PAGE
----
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About A554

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  • Birthday 10/12/1952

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    Echuca, Victoria, Australia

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  1. I just did a quick google search to see the areas of various crops grown here in Australia. Arable crops cover about 6.7% of the landmass of Australia and are mostly found along the east coast and the south west corner of WA. That is about 23 million acres and corn/maize makes up about 64,000 acres. So as "dads706" observed not a big crop here. I am in the state of Victoria and there are some crops of corn here and they are mostly grown for silage production for dairies. A few crops are harvested for grain. As it is summer crop, all corn here is irrigated - there is just not enough rainfall through summer to grow any crops. Currently the daytime temps are in the 40sC and the corn that was planted in October/November will be growing well but this heat will slowing it down a bit. The corn is irrigated using flood systems, sprinklers (centre and lateral moves) and sub-surface with tapes in the ground. acres Wheat 57% 12,711,000 Barley 18% 4,014,000 Canola 11% 2,453,000 Pulses 7% 1,561,000 Sorghum 3% 669,000 Oats 4% 892,000 Corn 0.3% 64,000 22,300,000
  2. IH had a long history of building combines in Geelong Australia particularly after WW2. Many IH combines were imported into Aust from US mainly I believe, before manufacturing started here. Most popular combines built here were pull type with self-propelled more popular in 1960s. This included the IH 711 which was an Aust made combine that was sold for many years alongside the 715 from the US. To my knowledge the 711 was not based on the 715 and the 725/6 were updates on the 711.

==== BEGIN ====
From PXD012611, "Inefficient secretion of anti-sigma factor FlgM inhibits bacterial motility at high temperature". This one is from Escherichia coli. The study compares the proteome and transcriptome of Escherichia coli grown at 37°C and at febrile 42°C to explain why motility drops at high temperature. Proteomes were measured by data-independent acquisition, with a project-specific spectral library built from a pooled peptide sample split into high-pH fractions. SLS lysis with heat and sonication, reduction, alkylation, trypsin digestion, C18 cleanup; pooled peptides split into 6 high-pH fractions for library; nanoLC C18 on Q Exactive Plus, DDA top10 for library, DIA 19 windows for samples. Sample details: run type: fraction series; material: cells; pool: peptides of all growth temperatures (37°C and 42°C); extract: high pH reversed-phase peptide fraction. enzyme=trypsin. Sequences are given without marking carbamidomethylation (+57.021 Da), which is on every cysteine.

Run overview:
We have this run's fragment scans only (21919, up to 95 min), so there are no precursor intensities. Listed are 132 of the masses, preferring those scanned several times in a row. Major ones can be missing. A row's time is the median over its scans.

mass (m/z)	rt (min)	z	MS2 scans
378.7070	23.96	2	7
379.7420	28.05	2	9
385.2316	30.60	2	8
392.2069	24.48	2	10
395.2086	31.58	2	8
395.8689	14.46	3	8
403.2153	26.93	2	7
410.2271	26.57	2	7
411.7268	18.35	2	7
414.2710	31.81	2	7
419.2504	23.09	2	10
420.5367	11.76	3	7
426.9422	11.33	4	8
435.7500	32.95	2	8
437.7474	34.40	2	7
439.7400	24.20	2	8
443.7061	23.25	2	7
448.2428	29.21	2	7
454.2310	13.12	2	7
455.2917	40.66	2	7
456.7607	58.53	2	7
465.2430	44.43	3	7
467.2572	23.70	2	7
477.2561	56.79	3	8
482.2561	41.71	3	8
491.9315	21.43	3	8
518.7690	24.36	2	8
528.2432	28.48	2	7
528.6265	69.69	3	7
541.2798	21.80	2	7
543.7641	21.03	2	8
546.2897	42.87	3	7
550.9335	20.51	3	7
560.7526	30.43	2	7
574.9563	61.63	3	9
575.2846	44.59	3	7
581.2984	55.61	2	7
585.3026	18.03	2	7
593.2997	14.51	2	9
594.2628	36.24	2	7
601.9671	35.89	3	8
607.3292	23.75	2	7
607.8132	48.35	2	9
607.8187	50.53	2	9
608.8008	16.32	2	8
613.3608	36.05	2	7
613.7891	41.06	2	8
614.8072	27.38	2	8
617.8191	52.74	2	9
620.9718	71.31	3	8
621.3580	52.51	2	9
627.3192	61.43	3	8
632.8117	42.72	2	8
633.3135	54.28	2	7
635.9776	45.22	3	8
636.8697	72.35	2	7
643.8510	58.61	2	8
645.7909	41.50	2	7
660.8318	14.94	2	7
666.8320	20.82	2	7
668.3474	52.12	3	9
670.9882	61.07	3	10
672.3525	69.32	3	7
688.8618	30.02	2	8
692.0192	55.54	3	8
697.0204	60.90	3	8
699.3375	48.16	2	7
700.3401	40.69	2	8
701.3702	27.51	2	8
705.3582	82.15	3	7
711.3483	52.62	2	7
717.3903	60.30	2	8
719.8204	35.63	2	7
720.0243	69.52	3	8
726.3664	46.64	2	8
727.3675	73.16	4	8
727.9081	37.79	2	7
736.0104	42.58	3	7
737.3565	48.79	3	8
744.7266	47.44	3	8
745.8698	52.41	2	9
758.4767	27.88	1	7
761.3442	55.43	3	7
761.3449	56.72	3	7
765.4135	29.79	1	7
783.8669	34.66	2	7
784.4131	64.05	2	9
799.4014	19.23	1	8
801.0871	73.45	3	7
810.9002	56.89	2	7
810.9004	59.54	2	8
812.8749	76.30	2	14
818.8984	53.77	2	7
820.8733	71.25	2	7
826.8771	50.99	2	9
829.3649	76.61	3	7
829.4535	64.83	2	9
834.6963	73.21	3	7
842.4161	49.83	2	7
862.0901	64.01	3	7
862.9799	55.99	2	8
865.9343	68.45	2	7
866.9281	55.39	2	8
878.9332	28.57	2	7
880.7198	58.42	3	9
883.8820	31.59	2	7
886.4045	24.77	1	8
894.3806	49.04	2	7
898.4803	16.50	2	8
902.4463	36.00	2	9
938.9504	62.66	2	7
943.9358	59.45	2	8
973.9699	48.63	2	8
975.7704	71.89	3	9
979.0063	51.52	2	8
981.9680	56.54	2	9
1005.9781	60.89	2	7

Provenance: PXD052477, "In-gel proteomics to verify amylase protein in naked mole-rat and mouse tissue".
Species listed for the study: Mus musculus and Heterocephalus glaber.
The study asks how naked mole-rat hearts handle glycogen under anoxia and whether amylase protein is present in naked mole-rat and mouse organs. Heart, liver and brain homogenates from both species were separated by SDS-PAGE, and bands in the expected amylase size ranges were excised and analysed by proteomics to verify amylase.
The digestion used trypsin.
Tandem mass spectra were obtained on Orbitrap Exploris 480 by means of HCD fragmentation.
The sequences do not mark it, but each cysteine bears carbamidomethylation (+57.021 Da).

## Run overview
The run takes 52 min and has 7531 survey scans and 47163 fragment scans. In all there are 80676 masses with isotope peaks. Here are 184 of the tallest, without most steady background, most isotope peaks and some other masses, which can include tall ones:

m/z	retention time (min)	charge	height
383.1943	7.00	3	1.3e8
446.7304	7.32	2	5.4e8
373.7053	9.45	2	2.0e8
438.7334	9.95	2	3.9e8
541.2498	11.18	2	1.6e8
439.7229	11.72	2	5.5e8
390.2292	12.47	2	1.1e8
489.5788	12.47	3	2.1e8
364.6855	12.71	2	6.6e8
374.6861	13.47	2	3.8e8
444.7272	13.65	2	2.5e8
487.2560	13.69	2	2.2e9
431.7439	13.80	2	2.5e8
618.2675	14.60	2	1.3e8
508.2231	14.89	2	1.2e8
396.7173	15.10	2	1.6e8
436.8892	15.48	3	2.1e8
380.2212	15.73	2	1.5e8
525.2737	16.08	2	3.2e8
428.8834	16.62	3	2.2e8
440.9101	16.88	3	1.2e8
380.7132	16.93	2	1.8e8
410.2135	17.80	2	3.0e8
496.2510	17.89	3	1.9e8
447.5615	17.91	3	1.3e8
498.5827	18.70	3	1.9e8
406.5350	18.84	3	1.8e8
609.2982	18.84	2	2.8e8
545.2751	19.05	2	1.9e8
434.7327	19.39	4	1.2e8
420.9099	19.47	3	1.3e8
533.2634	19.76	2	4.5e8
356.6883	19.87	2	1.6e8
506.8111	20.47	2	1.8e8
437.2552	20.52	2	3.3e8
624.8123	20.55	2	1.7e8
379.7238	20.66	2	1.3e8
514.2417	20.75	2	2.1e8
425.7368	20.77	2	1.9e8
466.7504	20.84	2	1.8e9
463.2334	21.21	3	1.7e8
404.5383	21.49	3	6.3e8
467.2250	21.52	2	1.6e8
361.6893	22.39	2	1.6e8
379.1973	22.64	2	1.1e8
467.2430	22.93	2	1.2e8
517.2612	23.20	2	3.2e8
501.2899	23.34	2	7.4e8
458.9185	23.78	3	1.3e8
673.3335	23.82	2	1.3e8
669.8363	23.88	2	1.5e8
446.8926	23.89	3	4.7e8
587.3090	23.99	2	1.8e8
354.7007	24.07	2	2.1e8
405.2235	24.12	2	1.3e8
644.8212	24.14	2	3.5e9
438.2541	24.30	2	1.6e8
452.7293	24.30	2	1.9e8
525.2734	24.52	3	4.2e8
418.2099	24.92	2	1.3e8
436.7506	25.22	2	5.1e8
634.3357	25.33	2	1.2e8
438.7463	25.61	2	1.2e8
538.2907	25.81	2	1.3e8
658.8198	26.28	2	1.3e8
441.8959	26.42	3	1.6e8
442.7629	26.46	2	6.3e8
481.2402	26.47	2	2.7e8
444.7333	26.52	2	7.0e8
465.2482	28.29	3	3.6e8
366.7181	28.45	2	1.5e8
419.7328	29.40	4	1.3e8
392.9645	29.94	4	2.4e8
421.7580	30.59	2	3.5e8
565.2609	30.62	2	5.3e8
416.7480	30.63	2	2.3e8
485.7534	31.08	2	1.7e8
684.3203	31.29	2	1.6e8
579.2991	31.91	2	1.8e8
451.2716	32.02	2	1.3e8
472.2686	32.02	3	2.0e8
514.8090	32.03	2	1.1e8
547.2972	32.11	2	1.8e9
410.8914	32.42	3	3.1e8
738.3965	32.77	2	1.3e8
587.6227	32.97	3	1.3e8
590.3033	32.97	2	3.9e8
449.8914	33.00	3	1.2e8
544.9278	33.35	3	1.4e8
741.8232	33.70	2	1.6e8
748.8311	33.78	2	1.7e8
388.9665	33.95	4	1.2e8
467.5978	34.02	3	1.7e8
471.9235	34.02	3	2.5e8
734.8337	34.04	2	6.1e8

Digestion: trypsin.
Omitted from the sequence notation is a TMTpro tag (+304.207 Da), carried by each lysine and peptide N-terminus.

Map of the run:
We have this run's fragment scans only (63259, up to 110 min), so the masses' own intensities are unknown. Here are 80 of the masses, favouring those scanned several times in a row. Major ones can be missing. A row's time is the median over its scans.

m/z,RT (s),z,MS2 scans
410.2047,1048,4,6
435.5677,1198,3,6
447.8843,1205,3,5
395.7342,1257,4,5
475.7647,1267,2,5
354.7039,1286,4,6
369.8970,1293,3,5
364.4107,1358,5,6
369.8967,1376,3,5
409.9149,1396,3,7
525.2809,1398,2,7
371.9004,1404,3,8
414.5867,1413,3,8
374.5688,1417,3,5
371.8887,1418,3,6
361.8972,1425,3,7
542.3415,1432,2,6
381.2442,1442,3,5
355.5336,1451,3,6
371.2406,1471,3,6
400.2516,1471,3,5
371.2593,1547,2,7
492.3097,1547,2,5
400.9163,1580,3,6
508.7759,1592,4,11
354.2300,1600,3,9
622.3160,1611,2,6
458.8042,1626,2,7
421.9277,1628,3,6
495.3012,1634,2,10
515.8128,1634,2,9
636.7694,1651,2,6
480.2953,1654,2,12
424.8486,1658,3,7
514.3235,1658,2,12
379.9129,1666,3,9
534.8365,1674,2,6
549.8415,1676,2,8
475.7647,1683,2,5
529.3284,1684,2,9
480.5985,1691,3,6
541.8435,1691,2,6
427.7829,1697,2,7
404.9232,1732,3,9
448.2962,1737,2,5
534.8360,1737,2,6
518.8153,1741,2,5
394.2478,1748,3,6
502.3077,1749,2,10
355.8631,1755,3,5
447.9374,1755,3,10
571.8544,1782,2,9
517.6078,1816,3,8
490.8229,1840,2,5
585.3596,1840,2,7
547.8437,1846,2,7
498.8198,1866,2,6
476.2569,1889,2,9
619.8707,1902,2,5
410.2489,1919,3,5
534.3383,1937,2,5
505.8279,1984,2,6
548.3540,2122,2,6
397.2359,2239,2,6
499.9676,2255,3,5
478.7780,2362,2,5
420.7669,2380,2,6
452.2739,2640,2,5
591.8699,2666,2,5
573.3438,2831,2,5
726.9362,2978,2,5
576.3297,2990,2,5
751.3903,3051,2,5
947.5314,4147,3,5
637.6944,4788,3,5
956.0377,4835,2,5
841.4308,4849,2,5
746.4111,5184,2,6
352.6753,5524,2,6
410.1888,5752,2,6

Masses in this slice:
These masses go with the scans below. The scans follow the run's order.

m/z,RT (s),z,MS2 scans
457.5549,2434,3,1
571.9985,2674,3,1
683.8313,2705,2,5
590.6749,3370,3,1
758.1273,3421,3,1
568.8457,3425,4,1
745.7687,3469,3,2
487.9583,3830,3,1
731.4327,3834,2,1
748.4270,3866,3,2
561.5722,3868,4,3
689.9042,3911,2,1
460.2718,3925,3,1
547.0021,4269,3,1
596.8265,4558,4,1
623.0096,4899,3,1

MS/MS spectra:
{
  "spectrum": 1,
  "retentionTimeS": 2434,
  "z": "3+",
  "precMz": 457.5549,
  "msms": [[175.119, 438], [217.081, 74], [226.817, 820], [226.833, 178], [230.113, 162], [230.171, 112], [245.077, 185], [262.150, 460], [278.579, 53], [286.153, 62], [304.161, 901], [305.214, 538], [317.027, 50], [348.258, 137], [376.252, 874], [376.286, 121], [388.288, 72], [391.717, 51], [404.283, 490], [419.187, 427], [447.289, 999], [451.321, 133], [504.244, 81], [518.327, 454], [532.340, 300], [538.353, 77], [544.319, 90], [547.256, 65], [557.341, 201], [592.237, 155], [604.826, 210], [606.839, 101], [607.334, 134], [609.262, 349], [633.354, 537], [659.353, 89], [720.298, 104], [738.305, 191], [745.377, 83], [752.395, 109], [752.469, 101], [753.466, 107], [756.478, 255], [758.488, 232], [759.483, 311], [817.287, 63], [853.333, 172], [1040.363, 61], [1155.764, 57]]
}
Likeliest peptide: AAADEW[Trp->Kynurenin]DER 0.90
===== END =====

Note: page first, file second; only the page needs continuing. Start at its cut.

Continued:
3. I think the 725 and 726 combines were made in Australia and only sold in Australia. The photos show the combines with 'closed front' headers that were widely used in Australia to harvest grain crops. These headers are designed to only cut a small amount of straw with the heads. The 715 was sold in Australia and replaced by the axial flow combines in the 80s.
  4. Loadstar, I stand corrected. Just looked up my Power Farming Technical Annual for 1960 and see that indeed the 585 was powered by a 6-cylinder engine. My mistake. Probably something to do with the year in which I was born.
  5. The Sunshine Harvestor Company became part of Massey Ferguson in Australia and the early auto harvestors continued to be developed and ended production during the 1960s. The 585 and 587 models were popular in the 1960s. The auto version had a 4 cylinder Chrysler flat head petrol(gas) engine.
  6. Australia still exports live cattle to many countries in Asia including Indonesia. My understanding is that many Australian abattoirs/slaughter houses have accreditation to meet religious requirements, a major reason for live export is that much of meat is sold in "wet" markets. That is the animal is killed, butchered and the meat sold straight away. My understanding is that many people in Asia don't have refrigeration to keep meat so it is bought and consumed straight away. Live cattle export is big industry across northern Australia with mostly Brahman cattle grazed on the sparse pastures.
  7. I often see references to "southern" tractors and I understand this to mean tractors in the southern states that have been worked hard and not maintained well. Here is an example of a similar tractor but this one is in northern Australia. It is in a yard near the port of Wyndham, Wets Australia. This is a very remote place and the port is used to export minerals and live cattle. Its likely this tractor has been used in the port and perhaps to launch/retrieve fishing boats. It has a sign painted on the side which indicates it spent some time in the Ord Irrigation Area to the south of Wyndham. The ID plate indicates it is a 756 made in Geelong, Victoria, Australia. It has certainly seen better days.